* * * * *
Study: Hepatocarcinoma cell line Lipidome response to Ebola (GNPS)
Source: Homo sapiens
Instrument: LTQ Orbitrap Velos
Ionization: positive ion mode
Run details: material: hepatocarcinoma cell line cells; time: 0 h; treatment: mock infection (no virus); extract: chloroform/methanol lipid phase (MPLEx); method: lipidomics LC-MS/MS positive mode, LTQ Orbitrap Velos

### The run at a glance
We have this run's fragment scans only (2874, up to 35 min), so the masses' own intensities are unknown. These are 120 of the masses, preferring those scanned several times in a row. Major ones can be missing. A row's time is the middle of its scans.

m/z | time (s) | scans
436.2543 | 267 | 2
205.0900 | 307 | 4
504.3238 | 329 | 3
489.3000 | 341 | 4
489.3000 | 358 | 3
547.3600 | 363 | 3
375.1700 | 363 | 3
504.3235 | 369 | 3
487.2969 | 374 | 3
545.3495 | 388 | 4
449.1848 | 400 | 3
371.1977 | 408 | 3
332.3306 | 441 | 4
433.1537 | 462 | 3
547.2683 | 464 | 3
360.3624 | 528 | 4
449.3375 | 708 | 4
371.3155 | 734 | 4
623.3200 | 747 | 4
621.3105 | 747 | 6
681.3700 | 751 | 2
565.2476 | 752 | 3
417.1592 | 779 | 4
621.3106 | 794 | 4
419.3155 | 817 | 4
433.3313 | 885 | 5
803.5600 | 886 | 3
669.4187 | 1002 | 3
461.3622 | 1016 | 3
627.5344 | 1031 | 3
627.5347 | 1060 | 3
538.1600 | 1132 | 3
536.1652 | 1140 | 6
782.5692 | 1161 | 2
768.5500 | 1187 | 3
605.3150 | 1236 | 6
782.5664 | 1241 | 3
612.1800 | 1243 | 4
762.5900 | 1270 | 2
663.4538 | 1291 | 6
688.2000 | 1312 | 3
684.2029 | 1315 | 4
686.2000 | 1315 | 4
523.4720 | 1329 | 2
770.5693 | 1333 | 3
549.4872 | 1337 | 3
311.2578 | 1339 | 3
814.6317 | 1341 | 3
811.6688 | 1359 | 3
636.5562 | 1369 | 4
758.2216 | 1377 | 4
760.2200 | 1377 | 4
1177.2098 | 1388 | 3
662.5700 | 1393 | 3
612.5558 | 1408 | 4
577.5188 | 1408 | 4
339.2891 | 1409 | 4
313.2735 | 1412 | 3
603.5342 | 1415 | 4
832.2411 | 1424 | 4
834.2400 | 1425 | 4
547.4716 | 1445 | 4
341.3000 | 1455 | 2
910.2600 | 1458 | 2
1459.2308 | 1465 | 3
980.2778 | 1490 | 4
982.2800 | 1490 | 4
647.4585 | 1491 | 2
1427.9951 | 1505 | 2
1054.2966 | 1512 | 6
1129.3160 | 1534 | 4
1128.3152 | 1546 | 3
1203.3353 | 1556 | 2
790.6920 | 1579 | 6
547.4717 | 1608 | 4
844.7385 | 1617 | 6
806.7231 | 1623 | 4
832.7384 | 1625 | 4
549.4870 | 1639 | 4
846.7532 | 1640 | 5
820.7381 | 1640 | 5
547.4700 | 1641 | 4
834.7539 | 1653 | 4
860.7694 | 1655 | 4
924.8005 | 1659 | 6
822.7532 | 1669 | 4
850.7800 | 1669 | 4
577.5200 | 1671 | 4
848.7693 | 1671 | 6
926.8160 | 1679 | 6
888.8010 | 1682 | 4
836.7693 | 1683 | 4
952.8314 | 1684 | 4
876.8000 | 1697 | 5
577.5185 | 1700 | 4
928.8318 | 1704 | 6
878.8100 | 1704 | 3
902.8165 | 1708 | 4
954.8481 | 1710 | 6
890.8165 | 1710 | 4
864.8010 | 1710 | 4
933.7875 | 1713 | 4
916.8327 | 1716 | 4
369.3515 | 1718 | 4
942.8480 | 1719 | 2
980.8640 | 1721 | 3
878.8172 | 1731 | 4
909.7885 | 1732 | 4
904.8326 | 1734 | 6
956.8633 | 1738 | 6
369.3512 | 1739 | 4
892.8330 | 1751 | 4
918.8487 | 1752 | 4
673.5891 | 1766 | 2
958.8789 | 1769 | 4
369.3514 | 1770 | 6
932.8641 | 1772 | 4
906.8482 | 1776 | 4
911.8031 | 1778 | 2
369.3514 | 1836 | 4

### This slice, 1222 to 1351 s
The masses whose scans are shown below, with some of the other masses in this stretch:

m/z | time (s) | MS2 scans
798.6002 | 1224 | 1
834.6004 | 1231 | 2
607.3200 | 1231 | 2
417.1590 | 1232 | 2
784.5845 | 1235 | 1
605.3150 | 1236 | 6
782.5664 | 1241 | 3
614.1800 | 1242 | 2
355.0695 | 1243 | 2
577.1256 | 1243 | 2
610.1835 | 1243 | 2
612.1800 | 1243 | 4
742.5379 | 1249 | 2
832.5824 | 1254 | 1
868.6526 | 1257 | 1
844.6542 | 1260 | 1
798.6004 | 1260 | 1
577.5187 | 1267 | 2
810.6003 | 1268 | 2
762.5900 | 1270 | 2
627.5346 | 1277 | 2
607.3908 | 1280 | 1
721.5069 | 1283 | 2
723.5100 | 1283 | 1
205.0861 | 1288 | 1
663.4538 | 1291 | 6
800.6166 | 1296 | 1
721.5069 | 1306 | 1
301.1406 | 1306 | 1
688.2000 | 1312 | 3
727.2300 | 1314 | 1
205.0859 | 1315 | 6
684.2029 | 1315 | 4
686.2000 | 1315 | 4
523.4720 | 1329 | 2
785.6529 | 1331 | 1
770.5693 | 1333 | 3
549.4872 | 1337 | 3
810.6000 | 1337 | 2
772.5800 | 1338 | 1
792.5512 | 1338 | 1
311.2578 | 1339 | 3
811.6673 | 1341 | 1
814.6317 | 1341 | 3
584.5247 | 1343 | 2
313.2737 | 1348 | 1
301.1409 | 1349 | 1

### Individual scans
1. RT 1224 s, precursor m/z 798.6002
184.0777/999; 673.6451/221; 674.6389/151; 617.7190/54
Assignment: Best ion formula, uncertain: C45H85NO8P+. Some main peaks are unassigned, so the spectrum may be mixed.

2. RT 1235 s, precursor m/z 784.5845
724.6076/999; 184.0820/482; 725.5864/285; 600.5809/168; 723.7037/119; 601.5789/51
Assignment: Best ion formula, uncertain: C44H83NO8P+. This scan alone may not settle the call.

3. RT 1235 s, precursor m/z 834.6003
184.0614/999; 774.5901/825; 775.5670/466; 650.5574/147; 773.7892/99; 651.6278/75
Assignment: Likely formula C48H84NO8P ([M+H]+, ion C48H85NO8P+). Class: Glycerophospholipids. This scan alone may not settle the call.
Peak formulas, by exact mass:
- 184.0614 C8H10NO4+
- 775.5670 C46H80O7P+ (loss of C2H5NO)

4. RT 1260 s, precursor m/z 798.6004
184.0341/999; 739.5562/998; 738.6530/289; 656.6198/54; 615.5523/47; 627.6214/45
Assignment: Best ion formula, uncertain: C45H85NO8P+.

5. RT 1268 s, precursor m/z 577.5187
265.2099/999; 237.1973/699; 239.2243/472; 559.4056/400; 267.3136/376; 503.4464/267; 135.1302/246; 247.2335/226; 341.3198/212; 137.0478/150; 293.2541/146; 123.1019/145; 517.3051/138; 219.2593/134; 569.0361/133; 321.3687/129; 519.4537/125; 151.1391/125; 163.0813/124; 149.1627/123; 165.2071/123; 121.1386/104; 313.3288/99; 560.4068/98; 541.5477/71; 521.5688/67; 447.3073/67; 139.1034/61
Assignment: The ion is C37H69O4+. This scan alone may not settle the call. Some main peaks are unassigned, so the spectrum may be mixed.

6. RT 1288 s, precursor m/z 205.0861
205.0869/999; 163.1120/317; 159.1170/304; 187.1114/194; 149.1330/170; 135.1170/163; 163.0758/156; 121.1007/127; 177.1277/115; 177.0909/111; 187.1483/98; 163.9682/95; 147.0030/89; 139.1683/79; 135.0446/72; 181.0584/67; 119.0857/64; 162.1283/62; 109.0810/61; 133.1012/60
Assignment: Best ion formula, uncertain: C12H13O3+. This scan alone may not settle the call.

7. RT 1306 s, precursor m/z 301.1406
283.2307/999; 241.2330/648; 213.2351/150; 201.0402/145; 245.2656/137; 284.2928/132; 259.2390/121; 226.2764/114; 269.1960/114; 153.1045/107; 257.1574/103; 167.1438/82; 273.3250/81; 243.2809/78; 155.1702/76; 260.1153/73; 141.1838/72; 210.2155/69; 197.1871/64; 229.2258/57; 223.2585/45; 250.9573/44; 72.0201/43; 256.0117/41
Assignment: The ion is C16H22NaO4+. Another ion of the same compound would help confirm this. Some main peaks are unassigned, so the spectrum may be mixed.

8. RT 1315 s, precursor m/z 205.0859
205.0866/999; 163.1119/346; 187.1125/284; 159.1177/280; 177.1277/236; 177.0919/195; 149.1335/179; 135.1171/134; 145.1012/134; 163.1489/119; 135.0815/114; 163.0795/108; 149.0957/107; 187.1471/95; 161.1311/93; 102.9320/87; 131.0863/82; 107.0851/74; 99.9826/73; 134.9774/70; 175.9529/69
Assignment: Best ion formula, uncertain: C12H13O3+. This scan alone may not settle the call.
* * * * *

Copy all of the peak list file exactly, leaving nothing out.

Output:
Study: Hepatocarcinoma cell line Lipidome response to Ebola (GNPS)
Source: Homo sapiens
Instrument: LTQ Orbitrap Velos
Ionization: positive ion mode
Run details: material: hepatocarcinoma cell line cells; time: 0 h; treatment: mock infection (no virus); extract: chloroform/methanol lipid phase (MPLEx); method: lipidomics LC-MS/MS positive mode, LTQ Orbitrap Velos

### The run at a glance
We have this run's fragment scans only (2874, up to 35 min), so the masses' own intensities are unknown. These are 120 of the masses, preferring those scanned several times in a row. Major ones can be missing. A row's time is the middle of its scans.

m/z | time (s) | scans
436.2543 | 267 | 2
205.0900 | 307 | 4
504.3238 | 329 | 3
489.3000 | 341 | 4
489.3000 | 358 | 3
547.3600 | 363 | 3
375.1700 | 363 | 3
504.3235 | 369 | 3
487.2969 | 374 | 3
545.3495 | 388 | 4
449.1848 | 400 | 3
371.1977 | 408 | 3
332.3306 | 441 | 4
433.1537 | 462 | 3
547.2683 | 464 | 3
360.3624 | 528 | 4
449.3375 | 708 | 4
371.3155 | 734 | 4
623.3200 | 747 | 4
621.3105 | 747 | 6
681.3700 | 751 | 2
565.2476 | 752 | 3
417.1592 | 779 | 4
621.3106 | 794 | 4
419.3155 | 817 | 4
433.3313 | 885 | 5
803.5600 | 886 | 3
669.4187 | 1002 | 3
461.3622 | 1016 | 3
627.5344 | 1031 | 3
627.5347 | 1060 | 3
538.1600 | 1132 | 3
536.1652 | 1140 | 6
782.5692 | 1161 | 2
768.5500 | 1187 | 3
605.3150 | 1236 | 6
782.5664 | 1241 | 3
612.1800 | 1243 | 4
762.5900 | 1270 | 2
663.4538 | 1291 | 6
688.2000 | 1312 | 3
684.2029 | 1315 | 4
686.2000 | 1315 | 4
523.4720 | 1329 | 2
770.5693 | 1333 | 3
549.4872 | 1337 | 3
311.2578 | 1339 | 3
814.6317 | 1341 | 3
811.6688 | 1359 | 3
636.5562 | 1369 | 4
758.2216 | 1377 | 4
760.2200 | 1377 | 4
1177.2098 | 1388 | 3
662.5700 | 1393 | 3
612.5558 | 1408 | 4
577.5188 | 1408 | 4
339.2891 | 1409 | 4
313.2735 | 1412 | 3
603.5342 | 1415 | 4
832.2411 | 1424 | 4
834.2400 | 1425 | 4
547.4716 | 1445 | 4
341.3000 | 1455 | 2
910.2600 | 1458 | 2
1459.2308 | 1465 | 3
980.2778 | 1490 | 4
982.2800 | 1490 | 4
647.4585 | 1491 | 2
1427.9951 | 1505 | 2
1054.2966 | 1512 | 6
1129.3160 | 1534 | 4
1128.3152 | 1546 | 3
1203.3353 | 1556 | 2
790.6920 | 1579 | 6
547.4717 | 1608 | 4
844.7385 | 1617 | 6
806.7231 | 1623 | 4
832.7384 | 1625 | 4
549.4870 | 1639 | 4
846.7532 | 1640 | 5
820.7381 | 1640 | 5
547.4700 | 1641 | 4
834.7539 | 1653 | 4
860.7694 | 1655 | 4
924.8005 | 1659 | 6
822.7532 | 1669 | 4
850.7800 | 1669 | 4
577.5200 | 1671 | 4
848.7693 | 1671 | 6
926.8160 | 1679 | 6
888.8010 | 1682 | 4
836.7693 | 1683 | 4
952.8314 | 1684 | 4
876.8000 | 1697 | 5
577.5185 | 1700 | 4
928.8318 | 1704 | 6
878.8100 | 1704 | 3
902.8165 | 1708 | 4
954.8481 | 1710 | 6
890.8165 | 1710 | 4
864.8010 | 1710 | 4
933.7875 | 1713 | 4
916.8327 | 1716 | 4
369.3515 | 1718 | 4
942.8480 | 1719 | 2
980.8640 | 1721 | 3
878.8172 | 1731 | 4
909.7885 | 1732 | 4
904.8326 | 1734 | 6
956.8633 | 1738 | 6
369.3512 | 1739 | 4
892.8330 | 1751 | 4
918.8487 | 1752 | 4
673.5891 | 1766 | 2
958.8789 | 1769 | 4
369.3514 | 1770 | 6
932.8641 | 1772 | 4
906.8482 | 1776 | 4
911.8031 | 1778 | 2
369.3514 | 1836 | 4

### This slice, 1222 to 1351 s
The masses whose scans are shown below, with some of the other masses in this stretch:

m/z | time (s) | MS2 scans
798.6002 | 1224 | 1
834.6004 | 1231 | 2
607.3200 | 1231 | 2
417.1590 | 1232 | 2
784.5845 | 1235 | 1
605.3150 | 1236 | 6
782.5664 | 1241 | 3
614.1800 | 1242 | 2
355.0695 | 1243 | 2
577.1256 | 1243 | 2
610.1835 | 1243 | 2
612.1800 | 1243 | 4
742.5379 | 1249 | 2
832.5824 | 1254 | 1
868.6526 | 1257 | 1
844.6542 | 1260 | 1
798.6004 | 1260 | 1
577.5187 | 1267 | 2
810.6003 | 1268 | 2
762.5900 | 1270 | 2
627.5346 | 1277 | 2
607.3908 | 1280 | 1
721.5069 | 1283 | 2
723.5100 | 1283 | 1
205.0861 | 1288 | 1
663.4538 | 1291 | 6
800.6166 | 1296 | 1
721.5069 | 1306 | 1
301.1406 | 1306 | 1
688.2000 | 1312 | 3
727.2300 | 1314 | 1
205.0859 | 1315 | 6
684.2029 | 1315 | 4
686.2000 | 1315 | 4
523.4720 | 1329 | 2
785.6529 | 1331 | 1
770.5693 | 1333 | 3
549.4872 | 1337 | 3
810.6000 | 1337 | 2
772.5800 | 1338 | 1
792.5512 | 1338 | 1
311.2578 | 1339 | 3
811.6673 | 1341 | 1
814.6317 | 1341 | 3
584.5247 | 1343 | 2
313.2737 | 1348 | 1
301.1409 | 1349 | 1

### Individual scans
1. RT 1224 s, precursor m/z 798.6002
184.0777/999; 673.6451/221; 674.6389/151; 617.7190/54
Assignment: Best ion formula, uncertain: C45H85NO8P+. Some main peaks are unassigned, so the spectrum may be mixed.

2. RT 1235 s, precursor m/z 784.5845
724.6076/999; 184.0820/482; 725.5864/285; 600.5809/168; 723.7037/119; 601.5789/51
Assignment: Best ion formula, uncertain: C44H83NO8P+. This scan alone may not settle the call.

3. RT 1235 s, precursor m/z 834.6003
184.0614/999; 774.5901/825; 775.5670/466; 650.5574/147; 773.7892/99; 651.6278/75
Assignment: Likely formula C48H84NO8P ([M+H]+, ion C48H85NO8P+). Class: Glycerophospholipids. This scan alone may not settle the call.
Peak formulas, by exact mass:
- 184.0614 C8H10NO4+
- 775.5670 C46H80O7P+ (loss of C2H5NO)

4. RT 1260 s, precursor m/z 798.6004
184.0341/999; 739.5562/998; 738.6530/289; 656.6198/54; 615.5523/47; 627.6214/45
Assignment: Best ion formula, uncertain: C45H85NO8P+.

5. RT 1268 s, precursor m/z 577.5187
265.2099/999; 237.1973/699; 239.2243/472; 559.4056/400; 267.3136/376; 503.4464/267; 135.1302/246; 247.2335/226; 341.3198/212; 137.0478/150; 293.2541/146; 123.1019/145; 517.3051/138; 219.2593/134; 569.0361/133; 321.3687/129; 519.4537/125; 151.1391/125; 163.0813/124; 149.1627/123; 165.2071/123; 121.1386/104; 313.3288/99; 560.4068/98; 541.5477/71; 521.5688/67; 447.3073/67; 139.1034/61
Assignment: The ion is C37H69O4+. This scan alone may not settle the call. Some main peaks are unassigned, so the spectrum may be mixed.

6. RT 1288 s, precursor m/z 205.0861
205.0869/999; 163.1120/317; 159.1170/304; 187.1114/194; 149.1330/170; 135.1170/163; 163.0758/156; 121.1007/127; 177.1277/115; 177.0909/111; 187.1483/98; 163.9682/95; 147.0030/89; 139.1683/79; 135.0446/72; 181.0584/67; 119.0857/64; 162.1283/62; 109.0810/61; 133.1012/60
Assignment: Best ion formula, uncertain: C12H13O3+. This scan alone may not settle the call.

7. RT 1306 s, precursor m/z 301.1406
283.2307/999; 241.2330/648; 213.2351/150; 201.0402/145; 245.2656/137; 284.2928/132; 259.2390/121; 226.2764/114; 269.1960/114; 153.1045/107; 257.1574/103; 167.1438/82; 273.3250/81; 243.2809/78; 155.1702/76; 260.1153/73; 141.1838/72; 210.2155/69; 197.1871/64; 229.2258/57; 223.2585/45; 250.9573/44; 72.0201/43; 256.0117/41
Assignment: The ion is C16H22NaO4+. Another ion of the same compound would help confirm this. Some main peaks are unassigned, so the spectrum may be mixed.

8. RT 1315 s, precursor m/z 205.0859
205.0866/999; 163.1119/346; 187.1125/284; 159.1177/280; 177.1277/236; 177.0919/195; 149.1335/179; 135.1171/134; 145.1012/134; 163.1489/119; 135.0815/114; 163.0795/108; 149.0957/107; 187.1471/95; 161.1311/93; 102.9320/87; 131.0863/82; 107.0851/74; 99.9826/73; 134.9774/70; 175.9529/69
Assignment: Best ion formula, uncertain: C12H13O3+. This scan alone may not settle the call.